January 2012 Employee Benefits Update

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Cycle B Submission Period Opens February 1, 2012

Effective February 1, 2012, the Internal Revenue Service (IRS) will begin accepting determination letter applications from remedial amendment period Cycle B individually designed plans. In general, Cycle B plans must be submitted for a determination letter no later than January 31, 2013 to rely on the extended period during which qualification amendments may be retroactively adopted. Cycle B plans include those sponsored by employers with employer identification numbers (EINs) ending in a "2" or "7."

Medicare Part D Creditable Coverage Disclosure to CMS Due by March 1, 2012, for Calendar-Year Plans

Under Medicare Part D regulations, most group health plans offering prescription drug coverage to Part D eligible individuals must annually disclose to the Centers for Medicare & Medicaid Services (CMS) whether the coverage is creditable or non-creditable. Group health plan sponsors comply with the CMS disclosure requirement by completing a disclosure form available on the CMS website and filing the form electronically. The annual filing deadline is 60 days after the first day of the plan year, which is March 1, 2012, for calendar-year plans. In addition, disclosure forms must be filed within 30 days after the termination of a plan's prescription drug coverage or a change in its creditable coverage status.

2010 Medicare Part D Subsidy Reconciliation Due April 2, 2012, for Calendar-Year Plans

A plan sponsor that applied for the Medicare Part D Retiree Drug Subsidy must file a reconciliation with CMS no later than 15 months after the end of the plan year, which is April 2, 2012, for the plan year ending December 31, 2010. If the plan sponsor does not timely submit the reconciliation, the plan sponsor will forfeit the subsidy received for that year.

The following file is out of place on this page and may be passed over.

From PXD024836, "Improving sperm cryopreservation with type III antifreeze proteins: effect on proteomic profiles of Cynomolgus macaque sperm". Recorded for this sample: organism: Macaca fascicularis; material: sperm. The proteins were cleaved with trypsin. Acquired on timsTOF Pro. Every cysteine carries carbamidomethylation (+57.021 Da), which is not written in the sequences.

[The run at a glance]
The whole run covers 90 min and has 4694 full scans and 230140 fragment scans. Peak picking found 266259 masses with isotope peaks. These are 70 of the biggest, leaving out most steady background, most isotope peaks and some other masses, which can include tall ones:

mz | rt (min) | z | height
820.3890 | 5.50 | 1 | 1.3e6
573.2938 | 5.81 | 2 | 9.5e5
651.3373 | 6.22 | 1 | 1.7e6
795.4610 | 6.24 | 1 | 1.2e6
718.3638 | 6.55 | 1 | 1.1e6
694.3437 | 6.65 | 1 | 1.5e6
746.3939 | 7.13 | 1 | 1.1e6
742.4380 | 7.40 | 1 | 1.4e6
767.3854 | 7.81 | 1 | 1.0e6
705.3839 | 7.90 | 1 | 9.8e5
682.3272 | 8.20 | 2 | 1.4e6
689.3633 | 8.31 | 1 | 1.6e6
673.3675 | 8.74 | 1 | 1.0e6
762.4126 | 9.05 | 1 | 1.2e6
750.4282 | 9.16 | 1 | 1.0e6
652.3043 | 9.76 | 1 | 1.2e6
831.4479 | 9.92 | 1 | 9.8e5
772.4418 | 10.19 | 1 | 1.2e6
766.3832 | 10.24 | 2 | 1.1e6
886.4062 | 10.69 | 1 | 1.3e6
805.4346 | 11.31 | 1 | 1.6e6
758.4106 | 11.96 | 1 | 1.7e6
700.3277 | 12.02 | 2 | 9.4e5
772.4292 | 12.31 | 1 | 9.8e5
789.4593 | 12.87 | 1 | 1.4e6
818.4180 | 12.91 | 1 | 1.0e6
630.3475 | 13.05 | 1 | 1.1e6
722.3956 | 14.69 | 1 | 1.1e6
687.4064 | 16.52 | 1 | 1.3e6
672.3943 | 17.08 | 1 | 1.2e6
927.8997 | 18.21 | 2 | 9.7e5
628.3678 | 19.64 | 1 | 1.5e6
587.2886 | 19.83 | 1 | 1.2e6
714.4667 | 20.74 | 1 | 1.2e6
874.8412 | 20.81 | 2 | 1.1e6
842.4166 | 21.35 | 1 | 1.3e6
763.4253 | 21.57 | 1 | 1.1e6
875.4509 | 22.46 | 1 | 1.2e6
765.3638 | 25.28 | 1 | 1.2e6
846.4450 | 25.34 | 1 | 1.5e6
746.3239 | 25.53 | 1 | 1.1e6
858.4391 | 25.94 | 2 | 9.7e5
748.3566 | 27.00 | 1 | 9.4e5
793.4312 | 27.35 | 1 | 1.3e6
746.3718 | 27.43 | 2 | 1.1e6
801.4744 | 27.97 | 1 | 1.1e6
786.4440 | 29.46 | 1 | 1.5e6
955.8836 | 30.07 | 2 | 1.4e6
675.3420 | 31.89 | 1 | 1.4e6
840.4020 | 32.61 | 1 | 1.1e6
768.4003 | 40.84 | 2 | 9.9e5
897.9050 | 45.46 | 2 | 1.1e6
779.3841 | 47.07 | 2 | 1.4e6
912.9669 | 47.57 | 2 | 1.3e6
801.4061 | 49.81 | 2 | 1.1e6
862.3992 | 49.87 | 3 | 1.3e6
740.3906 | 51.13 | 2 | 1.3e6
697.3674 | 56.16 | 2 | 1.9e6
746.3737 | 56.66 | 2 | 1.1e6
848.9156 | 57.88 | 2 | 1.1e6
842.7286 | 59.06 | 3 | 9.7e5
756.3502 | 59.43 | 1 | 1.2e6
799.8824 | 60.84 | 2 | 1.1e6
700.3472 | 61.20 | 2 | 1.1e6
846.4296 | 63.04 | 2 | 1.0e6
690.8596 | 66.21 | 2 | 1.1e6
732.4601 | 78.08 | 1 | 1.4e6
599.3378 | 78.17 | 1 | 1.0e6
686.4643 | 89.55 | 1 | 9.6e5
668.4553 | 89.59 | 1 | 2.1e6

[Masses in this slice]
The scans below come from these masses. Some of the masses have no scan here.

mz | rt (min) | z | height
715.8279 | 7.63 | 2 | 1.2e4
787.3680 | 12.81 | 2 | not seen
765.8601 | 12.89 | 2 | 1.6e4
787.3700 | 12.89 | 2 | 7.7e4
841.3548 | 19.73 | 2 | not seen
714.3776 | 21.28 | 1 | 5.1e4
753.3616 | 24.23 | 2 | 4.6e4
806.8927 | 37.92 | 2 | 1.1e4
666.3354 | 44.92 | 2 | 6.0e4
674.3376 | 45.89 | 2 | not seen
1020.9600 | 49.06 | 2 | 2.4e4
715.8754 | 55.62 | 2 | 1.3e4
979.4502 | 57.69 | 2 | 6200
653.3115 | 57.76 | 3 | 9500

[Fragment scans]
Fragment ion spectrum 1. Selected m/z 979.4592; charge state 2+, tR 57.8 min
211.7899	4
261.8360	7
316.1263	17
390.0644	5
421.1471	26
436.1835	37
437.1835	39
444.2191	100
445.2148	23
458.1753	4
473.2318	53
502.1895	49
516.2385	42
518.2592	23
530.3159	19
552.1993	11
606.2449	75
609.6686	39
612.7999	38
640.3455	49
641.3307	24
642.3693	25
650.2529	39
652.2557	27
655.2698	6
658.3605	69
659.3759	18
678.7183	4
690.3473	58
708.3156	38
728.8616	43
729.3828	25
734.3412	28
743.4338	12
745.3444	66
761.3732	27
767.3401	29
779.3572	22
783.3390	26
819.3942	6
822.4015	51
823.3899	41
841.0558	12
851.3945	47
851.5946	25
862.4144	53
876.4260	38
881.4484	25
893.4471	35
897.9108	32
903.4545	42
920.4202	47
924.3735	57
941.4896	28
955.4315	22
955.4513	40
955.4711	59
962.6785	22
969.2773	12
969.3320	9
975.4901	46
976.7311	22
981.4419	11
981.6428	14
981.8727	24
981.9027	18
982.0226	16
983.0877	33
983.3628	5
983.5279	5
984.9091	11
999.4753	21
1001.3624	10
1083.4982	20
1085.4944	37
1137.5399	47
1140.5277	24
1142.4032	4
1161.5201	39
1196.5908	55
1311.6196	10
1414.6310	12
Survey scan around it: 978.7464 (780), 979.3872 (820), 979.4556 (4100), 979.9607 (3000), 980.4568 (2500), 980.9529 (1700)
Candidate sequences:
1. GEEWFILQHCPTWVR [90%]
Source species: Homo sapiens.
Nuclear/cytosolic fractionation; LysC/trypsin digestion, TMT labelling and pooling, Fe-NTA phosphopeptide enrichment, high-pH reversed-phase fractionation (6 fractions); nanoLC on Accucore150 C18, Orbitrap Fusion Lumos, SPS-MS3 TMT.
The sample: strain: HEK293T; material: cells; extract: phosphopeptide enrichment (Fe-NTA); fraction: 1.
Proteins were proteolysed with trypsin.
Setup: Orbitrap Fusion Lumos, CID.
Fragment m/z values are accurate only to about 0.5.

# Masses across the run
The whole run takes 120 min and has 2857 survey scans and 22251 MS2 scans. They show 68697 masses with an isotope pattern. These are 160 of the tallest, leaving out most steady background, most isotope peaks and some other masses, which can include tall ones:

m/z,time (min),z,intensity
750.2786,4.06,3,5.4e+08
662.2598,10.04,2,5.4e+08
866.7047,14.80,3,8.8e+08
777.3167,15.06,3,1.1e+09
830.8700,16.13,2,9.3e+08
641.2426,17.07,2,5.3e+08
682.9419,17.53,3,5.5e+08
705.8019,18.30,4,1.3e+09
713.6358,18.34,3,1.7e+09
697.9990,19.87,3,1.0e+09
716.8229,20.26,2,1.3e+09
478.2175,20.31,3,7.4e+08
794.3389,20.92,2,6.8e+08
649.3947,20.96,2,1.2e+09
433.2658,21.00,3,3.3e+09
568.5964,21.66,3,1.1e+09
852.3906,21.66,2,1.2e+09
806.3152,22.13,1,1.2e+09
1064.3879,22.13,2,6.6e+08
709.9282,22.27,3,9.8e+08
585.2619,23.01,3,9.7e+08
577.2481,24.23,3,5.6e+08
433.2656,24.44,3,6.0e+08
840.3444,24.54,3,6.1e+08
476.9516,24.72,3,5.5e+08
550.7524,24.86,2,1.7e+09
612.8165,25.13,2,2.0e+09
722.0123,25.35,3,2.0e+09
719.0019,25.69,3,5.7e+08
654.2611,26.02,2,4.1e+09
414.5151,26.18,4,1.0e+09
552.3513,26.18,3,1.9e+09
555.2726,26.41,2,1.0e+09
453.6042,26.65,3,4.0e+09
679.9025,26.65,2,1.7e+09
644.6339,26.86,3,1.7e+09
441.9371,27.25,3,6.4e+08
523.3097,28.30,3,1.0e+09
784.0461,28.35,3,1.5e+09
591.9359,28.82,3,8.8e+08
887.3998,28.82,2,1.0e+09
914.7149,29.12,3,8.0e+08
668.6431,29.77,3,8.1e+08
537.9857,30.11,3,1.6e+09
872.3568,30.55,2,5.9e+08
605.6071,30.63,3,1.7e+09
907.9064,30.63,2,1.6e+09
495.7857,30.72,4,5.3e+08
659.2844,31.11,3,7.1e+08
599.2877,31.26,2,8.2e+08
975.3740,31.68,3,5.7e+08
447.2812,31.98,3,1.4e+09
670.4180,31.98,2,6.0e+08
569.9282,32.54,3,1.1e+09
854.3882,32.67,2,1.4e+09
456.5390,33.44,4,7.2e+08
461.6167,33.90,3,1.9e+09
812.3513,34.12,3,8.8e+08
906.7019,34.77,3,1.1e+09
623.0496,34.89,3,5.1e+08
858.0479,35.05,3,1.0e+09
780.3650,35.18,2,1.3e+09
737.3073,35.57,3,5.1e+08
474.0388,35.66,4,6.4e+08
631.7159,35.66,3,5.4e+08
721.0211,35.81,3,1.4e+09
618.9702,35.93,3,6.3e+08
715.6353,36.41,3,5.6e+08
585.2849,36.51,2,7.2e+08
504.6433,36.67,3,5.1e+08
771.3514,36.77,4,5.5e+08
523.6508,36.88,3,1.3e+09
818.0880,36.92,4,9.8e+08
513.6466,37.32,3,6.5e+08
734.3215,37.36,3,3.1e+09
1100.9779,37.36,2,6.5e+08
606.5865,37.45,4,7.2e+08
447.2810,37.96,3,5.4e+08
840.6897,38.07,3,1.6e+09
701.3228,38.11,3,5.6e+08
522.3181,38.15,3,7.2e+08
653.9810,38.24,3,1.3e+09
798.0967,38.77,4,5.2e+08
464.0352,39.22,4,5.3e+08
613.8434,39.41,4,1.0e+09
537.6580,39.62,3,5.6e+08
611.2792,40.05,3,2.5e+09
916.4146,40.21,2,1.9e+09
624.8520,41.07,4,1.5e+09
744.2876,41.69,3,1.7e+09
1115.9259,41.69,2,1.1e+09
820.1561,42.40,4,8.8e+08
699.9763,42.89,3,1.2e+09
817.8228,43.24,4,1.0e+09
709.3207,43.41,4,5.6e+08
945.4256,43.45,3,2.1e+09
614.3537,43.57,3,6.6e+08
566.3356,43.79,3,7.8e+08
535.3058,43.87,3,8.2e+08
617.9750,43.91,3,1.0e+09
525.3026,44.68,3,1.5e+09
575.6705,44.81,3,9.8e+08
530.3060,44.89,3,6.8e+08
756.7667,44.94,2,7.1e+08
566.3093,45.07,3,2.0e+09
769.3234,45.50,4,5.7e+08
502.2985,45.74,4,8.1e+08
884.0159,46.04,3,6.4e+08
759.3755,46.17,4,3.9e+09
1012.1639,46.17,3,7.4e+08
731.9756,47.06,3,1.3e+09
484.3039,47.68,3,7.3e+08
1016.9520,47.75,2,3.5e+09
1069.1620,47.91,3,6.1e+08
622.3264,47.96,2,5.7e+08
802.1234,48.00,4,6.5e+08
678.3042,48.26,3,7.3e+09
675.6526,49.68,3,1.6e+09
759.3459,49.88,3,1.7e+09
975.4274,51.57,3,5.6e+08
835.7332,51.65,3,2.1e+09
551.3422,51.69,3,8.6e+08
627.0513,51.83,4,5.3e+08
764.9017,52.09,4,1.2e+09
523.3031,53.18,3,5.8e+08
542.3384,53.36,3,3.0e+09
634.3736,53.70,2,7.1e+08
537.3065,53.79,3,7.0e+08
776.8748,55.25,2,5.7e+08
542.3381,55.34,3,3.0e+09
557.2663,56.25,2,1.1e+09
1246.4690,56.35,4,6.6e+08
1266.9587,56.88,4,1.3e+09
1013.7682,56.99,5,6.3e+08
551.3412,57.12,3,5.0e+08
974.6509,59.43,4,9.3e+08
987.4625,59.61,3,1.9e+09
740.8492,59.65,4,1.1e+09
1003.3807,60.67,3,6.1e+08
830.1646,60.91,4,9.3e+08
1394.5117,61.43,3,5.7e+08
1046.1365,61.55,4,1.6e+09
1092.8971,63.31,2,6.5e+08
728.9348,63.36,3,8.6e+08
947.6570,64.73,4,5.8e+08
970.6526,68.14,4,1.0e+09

IRS Issues Guidance on Determination Letter Program

2011 Cumulative List of Changes in Plan Qualification Requirements

The IRS issued the "2011 Cumulative List of Changes in Plan Qualification Requirements" as Notice 2011-97 (2011 Cumulative List). The 2011 Cumulative List details the plan qualification requirements for plan sponsors of individually designed plans submitting determination letter requests during Cycle B of the remedial amendment cycle (from February 1, 2012 through January 31, 2013). Generally, a plan falls into Cycle B if it is an individually designed plan and the last digit of the plan sponsor's EIN is a "2" or "7."

The 2011 Cumulative List contains only a handful of new items, including provisions regarding participation in group trusts, readily tradable employer securities and funding rules for multiemployer plans. In addition, all items from the 2005 and 2006 Cumulative Lists have been removed, as these changes were previously reviewed by the IRS during the initial Cycle B submission period.

Changes to Determination Letter Program

On December 16, 2011, the IRS issued announcement 2011-82, outlining changes to the determination letter application process. The changes are intended to improve the IRS' efficiency in processing applications by eliminating features of the determination letter program that provide limited utility to plan sponsors.

  • Eliminating Coverage and Nondiscrimination Demonstrations. The IRS has eliminated coverage and nondiscrimination demonstrations (Schedule Q, Elective Determination Requests) for all determination letter applications. In addition, the IRS will no longer review demonstrations regarding the ratio percentage test (Form 5300, line 13 and Form 5307, line 11). As a result of these changes, a determination letter may no longer be relied upon with respect to whether a plan satisfies the requirements of Code sections 401(a)(4), 401(a)(26) and 410(b). The IRS, however, will continue to review whether a plan's benefit or contribution formula satisfies a nondiscrimination design-based safe harbor. These changes are effective February 1, 2012 for most individually designed plans and effective May 1, 2012 for terminating plans and pre-approved plans.
  • Changes for Pre-Approved Plans. Effective May 1, 2012, the IRS will only accept Form 5307 applications from volume submitter (VS) plan adopters who have modified the terms of the approved specimen plan, provided such modifications will not cause the plan to be considered individually designed. The IRS will no longer accept determination letter applications on Form 5307 for adopters of master and prototype (M&P) plans or adopters of VS plans with no changes to the pre-approved VS plan. In conjunction with these change, the IRS expects to revise the language of opinion and advisory letters to clarify the circumstances in which such letters are equivalent to a determination letter.